Corn: Up 1-2 cents
Soybeans: Up 6-9 cents
Wheat: Mixed to up slightly
General Comment: China’s economic growth is slowing. Industrial output, retail sales and investments all slowed in July amid escalating U.S. trade dispute and rising borrowing costs. China's Finance Ministry told local governments on Tuesday to speed up issuance of special bonds used to fund infrastructure projects, as Beijing looks to boost investment amid trade headwinds. Funding in the first half of the year was equal to just 22% of the China government’s annual target. China stocks were lower, bucking the higher trend in most global markets overnight. U.S. Congressional Budget office lower its growth forecast to 3.1% this year, down from 3.3% in April and warned that trade tariffs may slow growth in 2019 to 2.4%.
Corn reopening seen slightly firmer after USDA pared the amount of corn rated in “good” to “excellent” condition a percentage point to 70%. That’s in line with trade estimates with the crop rushing to maturity, increasing trade uncertainty the crop can reach USDA’s third-highest ear weight forecast last Friday. Demand continues strong with consumers using recent weakness to increase forward coverage with global inventories of feed grains as a percent of use forecast to fall to a 45-year low. Monday’s low at $3.66 is key near-term support in December futures with a close back above $3.77 to $3.80 a new bullish signal.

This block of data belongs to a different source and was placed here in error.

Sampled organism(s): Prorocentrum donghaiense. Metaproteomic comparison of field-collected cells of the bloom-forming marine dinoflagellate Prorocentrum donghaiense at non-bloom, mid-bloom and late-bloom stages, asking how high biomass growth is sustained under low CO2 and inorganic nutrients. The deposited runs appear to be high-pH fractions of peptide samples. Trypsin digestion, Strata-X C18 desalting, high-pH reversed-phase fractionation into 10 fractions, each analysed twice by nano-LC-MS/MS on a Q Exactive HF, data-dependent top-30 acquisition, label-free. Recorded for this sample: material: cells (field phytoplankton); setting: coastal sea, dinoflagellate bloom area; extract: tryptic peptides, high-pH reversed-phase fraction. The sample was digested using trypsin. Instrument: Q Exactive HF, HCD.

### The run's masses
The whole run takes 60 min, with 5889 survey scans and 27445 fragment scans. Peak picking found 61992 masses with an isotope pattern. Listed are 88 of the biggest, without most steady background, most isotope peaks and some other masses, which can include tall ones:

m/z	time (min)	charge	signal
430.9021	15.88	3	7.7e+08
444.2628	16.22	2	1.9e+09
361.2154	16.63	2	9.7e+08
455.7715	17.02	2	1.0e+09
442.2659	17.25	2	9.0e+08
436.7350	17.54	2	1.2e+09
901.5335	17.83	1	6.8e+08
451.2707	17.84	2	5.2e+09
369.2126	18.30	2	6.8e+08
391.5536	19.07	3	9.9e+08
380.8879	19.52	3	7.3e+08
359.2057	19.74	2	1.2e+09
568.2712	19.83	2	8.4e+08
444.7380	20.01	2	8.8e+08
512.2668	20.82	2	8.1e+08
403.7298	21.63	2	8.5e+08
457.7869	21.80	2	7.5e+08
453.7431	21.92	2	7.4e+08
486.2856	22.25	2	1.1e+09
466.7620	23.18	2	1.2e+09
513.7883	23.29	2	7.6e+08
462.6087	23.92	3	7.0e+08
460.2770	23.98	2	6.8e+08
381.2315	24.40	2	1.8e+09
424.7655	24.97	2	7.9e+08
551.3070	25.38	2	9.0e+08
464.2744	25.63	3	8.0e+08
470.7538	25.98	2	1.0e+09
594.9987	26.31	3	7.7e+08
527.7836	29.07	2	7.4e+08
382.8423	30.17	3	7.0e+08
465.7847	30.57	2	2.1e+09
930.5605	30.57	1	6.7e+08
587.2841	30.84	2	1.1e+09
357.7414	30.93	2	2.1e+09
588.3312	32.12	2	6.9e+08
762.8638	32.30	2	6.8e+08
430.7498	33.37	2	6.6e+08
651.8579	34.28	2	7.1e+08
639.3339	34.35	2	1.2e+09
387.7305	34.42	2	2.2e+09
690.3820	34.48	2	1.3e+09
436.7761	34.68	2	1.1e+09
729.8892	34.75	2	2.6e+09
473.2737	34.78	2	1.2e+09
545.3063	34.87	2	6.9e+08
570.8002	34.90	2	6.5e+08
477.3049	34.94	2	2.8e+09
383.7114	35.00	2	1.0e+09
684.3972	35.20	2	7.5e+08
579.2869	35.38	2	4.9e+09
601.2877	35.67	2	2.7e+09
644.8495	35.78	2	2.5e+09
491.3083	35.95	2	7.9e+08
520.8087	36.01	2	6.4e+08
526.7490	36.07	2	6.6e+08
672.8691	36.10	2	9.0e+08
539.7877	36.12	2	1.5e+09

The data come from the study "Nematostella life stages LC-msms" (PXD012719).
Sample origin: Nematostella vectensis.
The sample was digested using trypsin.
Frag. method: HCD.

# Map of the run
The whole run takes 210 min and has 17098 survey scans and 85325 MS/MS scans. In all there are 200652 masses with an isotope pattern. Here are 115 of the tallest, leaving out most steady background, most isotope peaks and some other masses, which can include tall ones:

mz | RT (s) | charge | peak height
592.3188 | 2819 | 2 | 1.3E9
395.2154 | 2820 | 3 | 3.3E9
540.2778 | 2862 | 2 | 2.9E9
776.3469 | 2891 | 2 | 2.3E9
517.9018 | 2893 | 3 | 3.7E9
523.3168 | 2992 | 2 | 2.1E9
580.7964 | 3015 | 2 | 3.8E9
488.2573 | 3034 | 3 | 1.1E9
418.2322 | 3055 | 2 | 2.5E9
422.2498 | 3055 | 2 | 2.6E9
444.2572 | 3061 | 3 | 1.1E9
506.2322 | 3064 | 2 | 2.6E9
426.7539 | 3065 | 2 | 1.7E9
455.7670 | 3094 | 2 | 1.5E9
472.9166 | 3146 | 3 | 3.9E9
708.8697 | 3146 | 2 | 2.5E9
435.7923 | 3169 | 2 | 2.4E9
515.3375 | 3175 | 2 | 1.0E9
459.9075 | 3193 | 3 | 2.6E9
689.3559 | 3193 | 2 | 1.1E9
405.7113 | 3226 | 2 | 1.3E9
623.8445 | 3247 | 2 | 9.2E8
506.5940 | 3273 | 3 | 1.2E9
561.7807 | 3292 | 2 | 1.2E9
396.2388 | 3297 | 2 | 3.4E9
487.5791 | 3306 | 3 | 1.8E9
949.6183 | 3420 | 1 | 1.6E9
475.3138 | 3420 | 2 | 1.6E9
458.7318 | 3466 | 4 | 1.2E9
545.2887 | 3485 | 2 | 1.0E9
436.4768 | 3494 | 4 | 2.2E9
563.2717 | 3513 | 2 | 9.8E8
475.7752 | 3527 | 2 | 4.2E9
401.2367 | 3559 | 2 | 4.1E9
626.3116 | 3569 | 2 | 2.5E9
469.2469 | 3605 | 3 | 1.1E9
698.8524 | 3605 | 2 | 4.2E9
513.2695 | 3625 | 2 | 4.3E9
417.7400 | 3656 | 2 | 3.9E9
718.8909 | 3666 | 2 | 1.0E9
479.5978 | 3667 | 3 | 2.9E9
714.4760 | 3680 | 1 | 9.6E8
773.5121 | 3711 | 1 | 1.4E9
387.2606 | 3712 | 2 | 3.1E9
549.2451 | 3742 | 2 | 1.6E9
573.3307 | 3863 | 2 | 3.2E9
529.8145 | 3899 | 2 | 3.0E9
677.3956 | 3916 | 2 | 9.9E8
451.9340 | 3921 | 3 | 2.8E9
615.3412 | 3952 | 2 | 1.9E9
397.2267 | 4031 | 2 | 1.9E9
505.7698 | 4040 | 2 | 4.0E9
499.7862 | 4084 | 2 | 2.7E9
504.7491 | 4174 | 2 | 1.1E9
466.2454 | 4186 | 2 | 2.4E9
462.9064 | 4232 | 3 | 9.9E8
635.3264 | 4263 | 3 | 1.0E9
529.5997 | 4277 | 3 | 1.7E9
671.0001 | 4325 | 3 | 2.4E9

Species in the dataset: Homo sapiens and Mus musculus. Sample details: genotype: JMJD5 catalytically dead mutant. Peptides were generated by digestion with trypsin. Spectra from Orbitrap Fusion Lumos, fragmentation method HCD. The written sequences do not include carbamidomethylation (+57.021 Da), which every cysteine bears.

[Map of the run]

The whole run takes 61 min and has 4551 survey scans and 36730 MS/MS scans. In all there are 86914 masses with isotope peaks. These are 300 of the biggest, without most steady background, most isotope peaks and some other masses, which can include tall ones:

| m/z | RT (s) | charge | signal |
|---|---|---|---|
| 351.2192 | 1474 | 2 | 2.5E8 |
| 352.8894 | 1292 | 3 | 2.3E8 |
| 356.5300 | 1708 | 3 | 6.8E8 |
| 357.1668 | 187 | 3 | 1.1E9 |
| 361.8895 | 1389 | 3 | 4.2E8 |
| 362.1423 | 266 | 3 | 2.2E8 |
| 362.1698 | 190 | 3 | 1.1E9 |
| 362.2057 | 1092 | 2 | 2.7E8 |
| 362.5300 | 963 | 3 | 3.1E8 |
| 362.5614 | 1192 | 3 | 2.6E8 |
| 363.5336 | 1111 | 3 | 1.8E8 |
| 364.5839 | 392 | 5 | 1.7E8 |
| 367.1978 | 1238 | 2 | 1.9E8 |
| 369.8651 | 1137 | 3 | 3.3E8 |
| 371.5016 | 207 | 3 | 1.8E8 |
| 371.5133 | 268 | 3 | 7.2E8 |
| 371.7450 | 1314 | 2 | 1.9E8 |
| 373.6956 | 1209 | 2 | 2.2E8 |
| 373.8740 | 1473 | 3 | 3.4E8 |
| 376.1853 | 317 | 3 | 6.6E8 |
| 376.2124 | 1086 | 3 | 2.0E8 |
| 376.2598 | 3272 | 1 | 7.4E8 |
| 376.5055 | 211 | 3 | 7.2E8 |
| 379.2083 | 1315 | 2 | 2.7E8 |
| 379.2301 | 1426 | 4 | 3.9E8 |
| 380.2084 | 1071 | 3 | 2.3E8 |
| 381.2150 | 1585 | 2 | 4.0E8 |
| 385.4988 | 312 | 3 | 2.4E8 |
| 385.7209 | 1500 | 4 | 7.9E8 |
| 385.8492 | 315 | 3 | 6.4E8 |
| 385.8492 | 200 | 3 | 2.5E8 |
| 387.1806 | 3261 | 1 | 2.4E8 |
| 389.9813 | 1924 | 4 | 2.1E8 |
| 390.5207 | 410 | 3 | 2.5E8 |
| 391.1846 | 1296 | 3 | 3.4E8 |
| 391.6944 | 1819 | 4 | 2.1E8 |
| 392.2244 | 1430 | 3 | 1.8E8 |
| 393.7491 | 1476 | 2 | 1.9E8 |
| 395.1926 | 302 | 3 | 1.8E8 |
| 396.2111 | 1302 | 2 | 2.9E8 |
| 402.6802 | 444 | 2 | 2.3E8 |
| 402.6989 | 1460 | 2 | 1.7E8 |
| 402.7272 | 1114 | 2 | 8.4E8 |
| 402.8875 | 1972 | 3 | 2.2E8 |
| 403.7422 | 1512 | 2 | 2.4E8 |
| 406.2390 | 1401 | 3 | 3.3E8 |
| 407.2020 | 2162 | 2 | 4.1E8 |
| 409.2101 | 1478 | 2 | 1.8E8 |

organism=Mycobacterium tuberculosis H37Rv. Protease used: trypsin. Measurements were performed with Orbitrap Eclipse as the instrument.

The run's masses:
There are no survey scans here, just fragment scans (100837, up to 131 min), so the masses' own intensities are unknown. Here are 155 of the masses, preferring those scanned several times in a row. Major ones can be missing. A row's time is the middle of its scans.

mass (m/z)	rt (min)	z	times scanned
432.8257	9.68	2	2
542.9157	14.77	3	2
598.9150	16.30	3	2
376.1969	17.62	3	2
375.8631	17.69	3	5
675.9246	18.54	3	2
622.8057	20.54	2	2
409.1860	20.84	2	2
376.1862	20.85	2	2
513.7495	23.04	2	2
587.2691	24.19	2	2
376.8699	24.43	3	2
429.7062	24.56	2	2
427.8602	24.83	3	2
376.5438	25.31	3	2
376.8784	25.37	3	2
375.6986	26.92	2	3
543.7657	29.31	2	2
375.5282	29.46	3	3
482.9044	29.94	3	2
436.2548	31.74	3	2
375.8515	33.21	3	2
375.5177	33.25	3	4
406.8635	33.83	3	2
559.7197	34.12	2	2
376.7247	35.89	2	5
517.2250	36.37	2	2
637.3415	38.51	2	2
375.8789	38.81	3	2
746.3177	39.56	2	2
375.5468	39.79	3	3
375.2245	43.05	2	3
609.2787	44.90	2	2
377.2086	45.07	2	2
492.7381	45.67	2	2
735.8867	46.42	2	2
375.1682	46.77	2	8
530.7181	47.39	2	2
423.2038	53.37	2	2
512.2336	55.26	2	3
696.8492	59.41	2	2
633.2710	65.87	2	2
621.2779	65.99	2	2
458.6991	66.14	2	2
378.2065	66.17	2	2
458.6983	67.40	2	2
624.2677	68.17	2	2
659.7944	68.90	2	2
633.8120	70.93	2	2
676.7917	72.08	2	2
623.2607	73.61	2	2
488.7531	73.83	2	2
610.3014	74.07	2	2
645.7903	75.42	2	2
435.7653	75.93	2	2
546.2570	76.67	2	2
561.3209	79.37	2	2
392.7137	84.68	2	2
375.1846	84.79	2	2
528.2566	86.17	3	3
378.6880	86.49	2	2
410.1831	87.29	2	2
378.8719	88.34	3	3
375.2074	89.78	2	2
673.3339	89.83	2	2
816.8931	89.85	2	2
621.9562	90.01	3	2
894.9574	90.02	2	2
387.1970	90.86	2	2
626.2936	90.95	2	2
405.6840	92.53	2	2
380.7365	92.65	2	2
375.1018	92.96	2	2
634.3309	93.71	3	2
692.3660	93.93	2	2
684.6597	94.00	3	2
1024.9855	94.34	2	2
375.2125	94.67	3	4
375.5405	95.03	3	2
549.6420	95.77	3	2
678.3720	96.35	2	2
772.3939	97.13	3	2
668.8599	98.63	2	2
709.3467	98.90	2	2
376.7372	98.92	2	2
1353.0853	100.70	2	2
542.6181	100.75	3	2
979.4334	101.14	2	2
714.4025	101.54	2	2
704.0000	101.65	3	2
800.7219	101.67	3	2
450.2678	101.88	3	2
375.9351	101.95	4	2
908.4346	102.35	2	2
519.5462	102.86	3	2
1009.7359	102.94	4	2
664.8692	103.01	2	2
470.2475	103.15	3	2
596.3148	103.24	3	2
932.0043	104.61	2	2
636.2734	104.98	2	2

Soybeans seen starting slightly higher this morning on follow through to gain on Monday after sharp losses last week. The soybean meal market continues to lead to the upside this morning on improving sales and shipments of U.S. supplies as drought reduced production in Argentina boosts demand. The monthly soybean crush report on Wednesday is expected to show processors used a record 161.75 million bushels in July, up from 144.72 million a year earlier. We forecast 164 million crush. A second day of gains today would be a positive technical signal and may lead to fund buying to cover short soybean positions. Gains will be slowed by favorable U.S. finishing weather, forecast for record production and lack of strong Chinese demand for U.S. soybeans.
Winter wheat seen following European wheat prices slightly higher this morning after the recent weakness to a two-week low uncovered demand. Lingering heat and dryness in the Australia, U.S. and Canada may curb output below USDA forecasts last Friday. Egypt seeking wheat today for delivery in September and October, with the lowest offers from Romania. Spring wheat will be on the defensive after USDA reported a slight uptick in crop conditions this past week amid rapid harvest progress.
Cattle: Prices may open steady-firm on a surge in wholesale beef prices as Choice jumped $1.82 and Select gained $1.89 on light to moderate demand. Slaughter Monday rose to 118,000 from 115,000 a year earlier and unchanged from a week earlier. Market waits for the cash cattle trade to develop for better price direction.
Hogs futures seen steady to lower after higher pork prices at midday Monday ended down slightly in the afternoon report. Lower ham, belly and butts offset gains in loins, hams and picnics. Packers processed 467,000 head on Monday up from 449,000 a year earlier and 395,000 a week ago. Average cash hogs were $1.21 lower on Monday. Large discounts October and December hogs hold to cash prices is limiting selling interest with funds reported on July 7 to be holding the largest short bet since April 2013.